Study Confirms Anti-inflammatory Property of Pycnogenol

Jul 15, 2009 | Contact Author | By: Katie Schaefer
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Title: Study Confirms Anti-inflammatory Property of Pycnogenol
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Researchers at the National Research Institute on Food and Nutrition have reported that Pycnogenola, an antioxidant plant extract from the bark of the French maritime pine tree, is effective for reducing inflammation and soothing pain associated with various health problems. The institute's report was published in International Immunopharmacology.

The pine tree is grown in a mono-species forest over the coastal region of Southwest France. The extract represents a natural blend of genetically programmed bioflavonoids including catechin, epicatechin, taxifolin, monomers, dimers of catechin and epicatechin, oligomeric procyanidnins and phenolic fruit acids such as ferulic acid and caffeic acid.

Raffaella Canali, PhD, and his colleagues at the institute found that the pine extract inhibits the generation of COX-2 and 5-LOX, two naturally occurring enzymes associated with a host of inflammatory conditions. 

The study investigated healthy volunteers ranging from ages 35-50, who consumed tablets containing the pine extract (150 mg) for five consecutive days in the morning before breakfast. Blood was drawn before and after supplementation to investigate how immune cells respond towards pro-inflammatory stimuli. The behavior of specific white blood cells (leukocytes) for generating a repertoire of enzymes in inflammatory condition was tested by real-time PCR. The gene expression of enzymes COX-2, 5-LOX, FLAP and COX-1 were monitored and the products these enzymes generate, prostaglandins and leukotrienes, were quantified.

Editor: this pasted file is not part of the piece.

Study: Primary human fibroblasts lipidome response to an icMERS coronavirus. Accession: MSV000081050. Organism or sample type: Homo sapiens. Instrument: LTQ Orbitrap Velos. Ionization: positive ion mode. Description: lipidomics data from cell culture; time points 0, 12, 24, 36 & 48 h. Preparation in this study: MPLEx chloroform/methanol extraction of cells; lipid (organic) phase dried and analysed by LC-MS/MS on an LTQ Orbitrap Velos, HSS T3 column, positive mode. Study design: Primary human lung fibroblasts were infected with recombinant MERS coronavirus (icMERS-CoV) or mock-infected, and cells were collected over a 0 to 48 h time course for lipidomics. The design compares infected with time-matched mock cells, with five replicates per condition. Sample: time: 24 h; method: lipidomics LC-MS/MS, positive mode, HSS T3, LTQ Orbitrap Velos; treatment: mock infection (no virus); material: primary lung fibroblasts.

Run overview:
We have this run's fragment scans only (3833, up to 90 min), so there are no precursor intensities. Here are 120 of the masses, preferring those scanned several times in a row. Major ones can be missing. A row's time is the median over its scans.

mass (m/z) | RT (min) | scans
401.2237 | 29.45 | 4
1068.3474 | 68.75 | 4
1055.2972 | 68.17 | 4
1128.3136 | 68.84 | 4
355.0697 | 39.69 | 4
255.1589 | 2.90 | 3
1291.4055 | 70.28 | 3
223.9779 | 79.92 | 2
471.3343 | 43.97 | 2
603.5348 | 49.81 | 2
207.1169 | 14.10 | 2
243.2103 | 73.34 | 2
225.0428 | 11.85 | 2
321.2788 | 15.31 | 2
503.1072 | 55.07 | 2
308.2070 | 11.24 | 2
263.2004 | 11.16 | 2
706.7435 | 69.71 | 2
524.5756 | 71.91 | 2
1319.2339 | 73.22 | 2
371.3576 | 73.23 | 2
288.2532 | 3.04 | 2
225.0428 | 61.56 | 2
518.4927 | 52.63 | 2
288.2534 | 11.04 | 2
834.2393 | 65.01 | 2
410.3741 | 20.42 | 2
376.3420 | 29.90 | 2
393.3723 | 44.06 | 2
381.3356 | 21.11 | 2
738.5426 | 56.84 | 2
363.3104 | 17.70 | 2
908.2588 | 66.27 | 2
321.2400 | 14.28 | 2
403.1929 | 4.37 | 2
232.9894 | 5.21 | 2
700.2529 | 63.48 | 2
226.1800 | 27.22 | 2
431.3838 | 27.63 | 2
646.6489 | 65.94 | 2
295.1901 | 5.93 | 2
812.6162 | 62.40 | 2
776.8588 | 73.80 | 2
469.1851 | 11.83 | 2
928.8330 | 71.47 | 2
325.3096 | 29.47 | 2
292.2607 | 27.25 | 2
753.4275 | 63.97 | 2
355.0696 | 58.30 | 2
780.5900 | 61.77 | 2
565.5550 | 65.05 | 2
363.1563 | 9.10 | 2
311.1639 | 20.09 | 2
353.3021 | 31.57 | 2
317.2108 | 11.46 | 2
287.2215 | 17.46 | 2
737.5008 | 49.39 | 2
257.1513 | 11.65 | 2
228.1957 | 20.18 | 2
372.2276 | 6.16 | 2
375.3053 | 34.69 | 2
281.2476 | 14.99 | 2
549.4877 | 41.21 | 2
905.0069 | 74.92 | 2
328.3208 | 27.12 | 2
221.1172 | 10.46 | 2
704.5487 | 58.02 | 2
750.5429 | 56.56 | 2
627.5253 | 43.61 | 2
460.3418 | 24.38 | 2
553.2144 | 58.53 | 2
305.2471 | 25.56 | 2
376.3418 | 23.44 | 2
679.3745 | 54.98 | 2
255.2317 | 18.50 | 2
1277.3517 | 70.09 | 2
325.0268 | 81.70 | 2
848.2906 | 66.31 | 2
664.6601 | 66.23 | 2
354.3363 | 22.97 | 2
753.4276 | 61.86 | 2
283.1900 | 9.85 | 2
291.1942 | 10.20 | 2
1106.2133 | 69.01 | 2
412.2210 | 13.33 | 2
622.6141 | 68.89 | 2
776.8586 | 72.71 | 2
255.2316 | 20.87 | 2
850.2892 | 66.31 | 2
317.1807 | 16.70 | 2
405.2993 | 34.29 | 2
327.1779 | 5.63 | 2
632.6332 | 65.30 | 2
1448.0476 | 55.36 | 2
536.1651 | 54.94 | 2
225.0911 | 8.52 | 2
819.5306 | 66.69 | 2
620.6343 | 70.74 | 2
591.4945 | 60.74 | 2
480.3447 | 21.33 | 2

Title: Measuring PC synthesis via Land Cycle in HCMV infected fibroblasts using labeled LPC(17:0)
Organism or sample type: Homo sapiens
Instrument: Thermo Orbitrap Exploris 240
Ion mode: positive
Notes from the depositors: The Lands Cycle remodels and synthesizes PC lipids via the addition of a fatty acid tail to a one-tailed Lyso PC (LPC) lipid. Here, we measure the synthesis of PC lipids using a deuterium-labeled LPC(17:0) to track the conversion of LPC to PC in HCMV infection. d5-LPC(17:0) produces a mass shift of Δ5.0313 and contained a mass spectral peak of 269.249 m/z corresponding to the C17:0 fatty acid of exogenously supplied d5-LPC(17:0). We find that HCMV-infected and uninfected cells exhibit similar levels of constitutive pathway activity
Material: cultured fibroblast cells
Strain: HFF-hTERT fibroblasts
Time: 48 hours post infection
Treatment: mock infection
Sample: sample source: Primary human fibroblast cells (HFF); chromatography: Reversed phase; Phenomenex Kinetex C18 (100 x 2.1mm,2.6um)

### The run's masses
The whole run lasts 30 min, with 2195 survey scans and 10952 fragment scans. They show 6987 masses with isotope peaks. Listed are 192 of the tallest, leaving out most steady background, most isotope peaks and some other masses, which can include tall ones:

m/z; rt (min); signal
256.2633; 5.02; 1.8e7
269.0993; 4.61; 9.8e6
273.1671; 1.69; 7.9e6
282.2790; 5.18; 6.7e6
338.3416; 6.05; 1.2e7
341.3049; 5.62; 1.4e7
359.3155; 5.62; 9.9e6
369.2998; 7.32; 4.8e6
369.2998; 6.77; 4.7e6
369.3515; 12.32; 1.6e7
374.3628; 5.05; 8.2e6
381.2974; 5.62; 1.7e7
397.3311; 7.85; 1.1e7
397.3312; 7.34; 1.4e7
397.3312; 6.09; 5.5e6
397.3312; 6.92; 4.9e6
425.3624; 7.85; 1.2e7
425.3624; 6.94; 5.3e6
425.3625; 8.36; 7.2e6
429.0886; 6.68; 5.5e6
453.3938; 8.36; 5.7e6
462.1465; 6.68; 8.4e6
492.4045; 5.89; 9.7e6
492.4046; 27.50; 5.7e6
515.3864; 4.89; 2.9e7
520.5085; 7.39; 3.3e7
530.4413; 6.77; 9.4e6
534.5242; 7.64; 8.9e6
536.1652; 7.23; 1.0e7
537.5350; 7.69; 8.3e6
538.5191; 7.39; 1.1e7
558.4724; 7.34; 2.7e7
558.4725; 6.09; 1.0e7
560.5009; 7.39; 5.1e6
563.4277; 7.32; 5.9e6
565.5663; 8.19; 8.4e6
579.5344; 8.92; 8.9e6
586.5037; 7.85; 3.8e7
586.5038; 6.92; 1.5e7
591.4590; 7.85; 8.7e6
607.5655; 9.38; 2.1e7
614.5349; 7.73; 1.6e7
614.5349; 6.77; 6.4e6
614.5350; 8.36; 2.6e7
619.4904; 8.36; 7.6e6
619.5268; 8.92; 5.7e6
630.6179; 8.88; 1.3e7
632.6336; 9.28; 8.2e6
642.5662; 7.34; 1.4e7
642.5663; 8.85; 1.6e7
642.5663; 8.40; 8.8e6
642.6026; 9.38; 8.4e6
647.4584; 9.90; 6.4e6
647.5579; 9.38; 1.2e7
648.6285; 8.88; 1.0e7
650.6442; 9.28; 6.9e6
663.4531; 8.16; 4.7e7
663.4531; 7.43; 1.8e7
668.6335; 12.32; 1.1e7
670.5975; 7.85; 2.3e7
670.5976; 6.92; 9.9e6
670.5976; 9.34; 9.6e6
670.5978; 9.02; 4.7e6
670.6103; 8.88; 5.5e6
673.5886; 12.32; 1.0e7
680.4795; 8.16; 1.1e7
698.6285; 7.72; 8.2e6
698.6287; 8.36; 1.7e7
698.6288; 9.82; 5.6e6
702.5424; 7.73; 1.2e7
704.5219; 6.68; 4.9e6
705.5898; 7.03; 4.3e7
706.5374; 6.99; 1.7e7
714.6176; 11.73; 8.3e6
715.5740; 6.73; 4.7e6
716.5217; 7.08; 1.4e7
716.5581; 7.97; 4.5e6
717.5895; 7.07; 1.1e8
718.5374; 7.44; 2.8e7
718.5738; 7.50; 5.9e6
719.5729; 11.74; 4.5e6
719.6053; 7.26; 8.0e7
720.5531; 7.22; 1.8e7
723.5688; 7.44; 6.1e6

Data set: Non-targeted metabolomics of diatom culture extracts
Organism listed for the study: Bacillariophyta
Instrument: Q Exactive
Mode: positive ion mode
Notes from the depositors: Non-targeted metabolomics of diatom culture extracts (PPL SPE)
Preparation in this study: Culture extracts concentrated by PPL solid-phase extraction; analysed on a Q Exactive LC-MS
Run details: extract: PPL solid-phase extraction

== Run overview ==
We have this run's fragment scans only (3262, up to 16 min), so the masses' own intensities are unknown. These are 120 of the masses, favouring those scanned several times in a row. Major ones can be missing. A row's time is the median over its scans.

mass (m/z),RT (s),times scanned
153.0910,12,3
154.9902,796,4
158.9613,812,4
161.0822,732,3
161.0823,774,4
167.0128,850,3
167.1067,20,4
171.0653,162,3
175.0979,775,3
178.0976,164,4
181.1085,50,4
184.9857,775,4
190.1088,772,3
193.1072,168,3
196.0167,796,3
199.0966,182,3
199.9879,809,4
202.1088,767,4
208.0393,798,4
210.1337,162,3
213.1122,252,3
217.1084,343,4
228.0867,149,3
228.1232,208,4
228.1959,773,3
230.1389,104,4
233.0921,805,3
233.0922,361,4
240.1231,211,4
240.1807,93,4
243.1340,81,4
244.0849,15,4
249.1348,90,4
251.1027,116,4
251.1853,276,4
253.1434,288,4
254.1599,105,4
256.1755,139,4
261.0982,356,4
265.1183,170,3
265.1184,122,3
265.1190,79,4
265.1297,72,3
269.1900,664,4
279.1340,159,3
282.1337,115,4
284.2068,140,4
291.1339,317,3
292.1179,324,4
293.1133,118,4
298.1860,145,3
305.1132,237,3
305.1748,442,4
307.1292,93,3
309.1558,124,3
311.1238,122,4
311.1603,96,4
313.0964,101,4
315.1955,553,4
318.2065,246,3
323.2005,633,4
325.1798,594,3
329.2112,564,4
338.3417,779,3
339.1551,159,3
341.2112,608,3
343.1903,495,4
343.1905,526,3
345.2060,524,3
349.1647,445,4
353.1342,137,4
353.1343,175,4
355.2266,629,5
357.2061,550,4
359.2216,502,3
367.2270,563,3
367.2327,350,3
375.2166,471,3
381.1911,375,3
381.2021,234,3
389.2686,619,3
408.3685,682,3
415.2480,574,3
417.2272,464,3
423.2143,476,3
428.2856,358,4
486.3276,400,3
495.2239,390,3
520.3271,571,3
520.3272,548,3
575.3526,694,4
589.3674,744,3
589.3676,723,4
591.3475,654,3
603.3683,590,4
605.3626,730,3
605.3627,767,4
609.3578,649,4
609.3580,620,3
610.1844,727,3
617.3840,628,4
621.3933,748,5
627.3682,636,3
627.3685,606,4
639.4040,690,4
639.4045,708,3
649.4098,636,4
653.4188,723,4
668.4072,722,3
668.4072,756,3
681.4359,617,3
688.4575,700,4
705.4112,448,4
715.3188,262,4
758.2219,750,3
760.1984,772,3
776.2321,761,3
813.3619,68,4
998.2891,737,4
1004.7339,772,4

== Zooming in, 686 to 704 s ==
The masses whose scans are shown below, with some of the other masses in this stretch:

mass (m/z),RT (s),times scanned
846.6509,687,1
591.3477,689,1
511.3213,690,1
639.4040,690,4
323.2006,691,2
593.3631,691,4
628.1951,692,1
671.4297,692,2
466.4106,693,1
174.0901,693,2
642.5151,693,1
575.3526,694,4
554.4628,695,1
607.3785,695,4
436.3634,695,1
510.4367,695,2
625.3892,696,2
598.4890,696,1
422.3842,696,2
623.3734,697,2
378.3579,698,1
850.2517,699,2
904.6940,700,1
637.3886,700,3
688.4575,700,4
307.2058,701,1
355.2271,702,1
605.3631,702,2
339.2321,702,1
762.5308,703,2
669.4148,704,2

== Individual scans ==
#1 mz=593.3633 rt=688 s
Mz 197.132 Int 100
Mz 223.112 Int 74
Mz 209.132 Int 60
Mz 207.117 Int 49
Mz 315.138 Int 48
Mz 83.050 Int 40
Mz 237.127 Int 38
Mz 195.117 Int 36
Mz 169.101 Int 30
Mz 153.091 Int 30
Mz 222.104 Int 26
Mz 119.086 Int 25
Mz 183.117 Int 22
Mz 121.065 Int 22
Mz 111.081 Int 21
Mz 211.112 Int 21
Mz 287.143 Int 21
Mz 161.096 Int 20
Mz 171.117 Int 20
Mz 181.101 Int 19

A baseline study revealed that the volunteers' immune cells rapidly initiated production of COX-2, 5-LOX and FLAP enzymes upon pro-inflammatory stimulation. Taking the extract in pill form almost entirely subdued COX-2, 5-LOX and FLAP induction in the immune cells of volunteers. Control studies showed that the pine extract did not have an effect on generation of the COX-1 enzyme, thus the potential for typical NSAID side effects is defied.

While the pine extract is not a COX-2-specific inhibitor; it blocks the COX-2 enzyme production during inflammation only. There are COX-2 enzymes not involved in inflammation in other organs such as the kidneys, where it has important physiologic functions. 

In addition to the reduction of inflammation and pain associated with various health problems, the pine extract also has been shown to inhibit inflammation in several dysmenorrhoea studies and also a reduction in skin inflammation related to sunburn and acne. Although the pine extract is currently generally regarded as safe in the United States for food and beverage applications, perhaps it can find a future in topical applications.

aPycnogenol is a registered trademark of Horphag Research Ltd, St. Peter Port , Guernsey.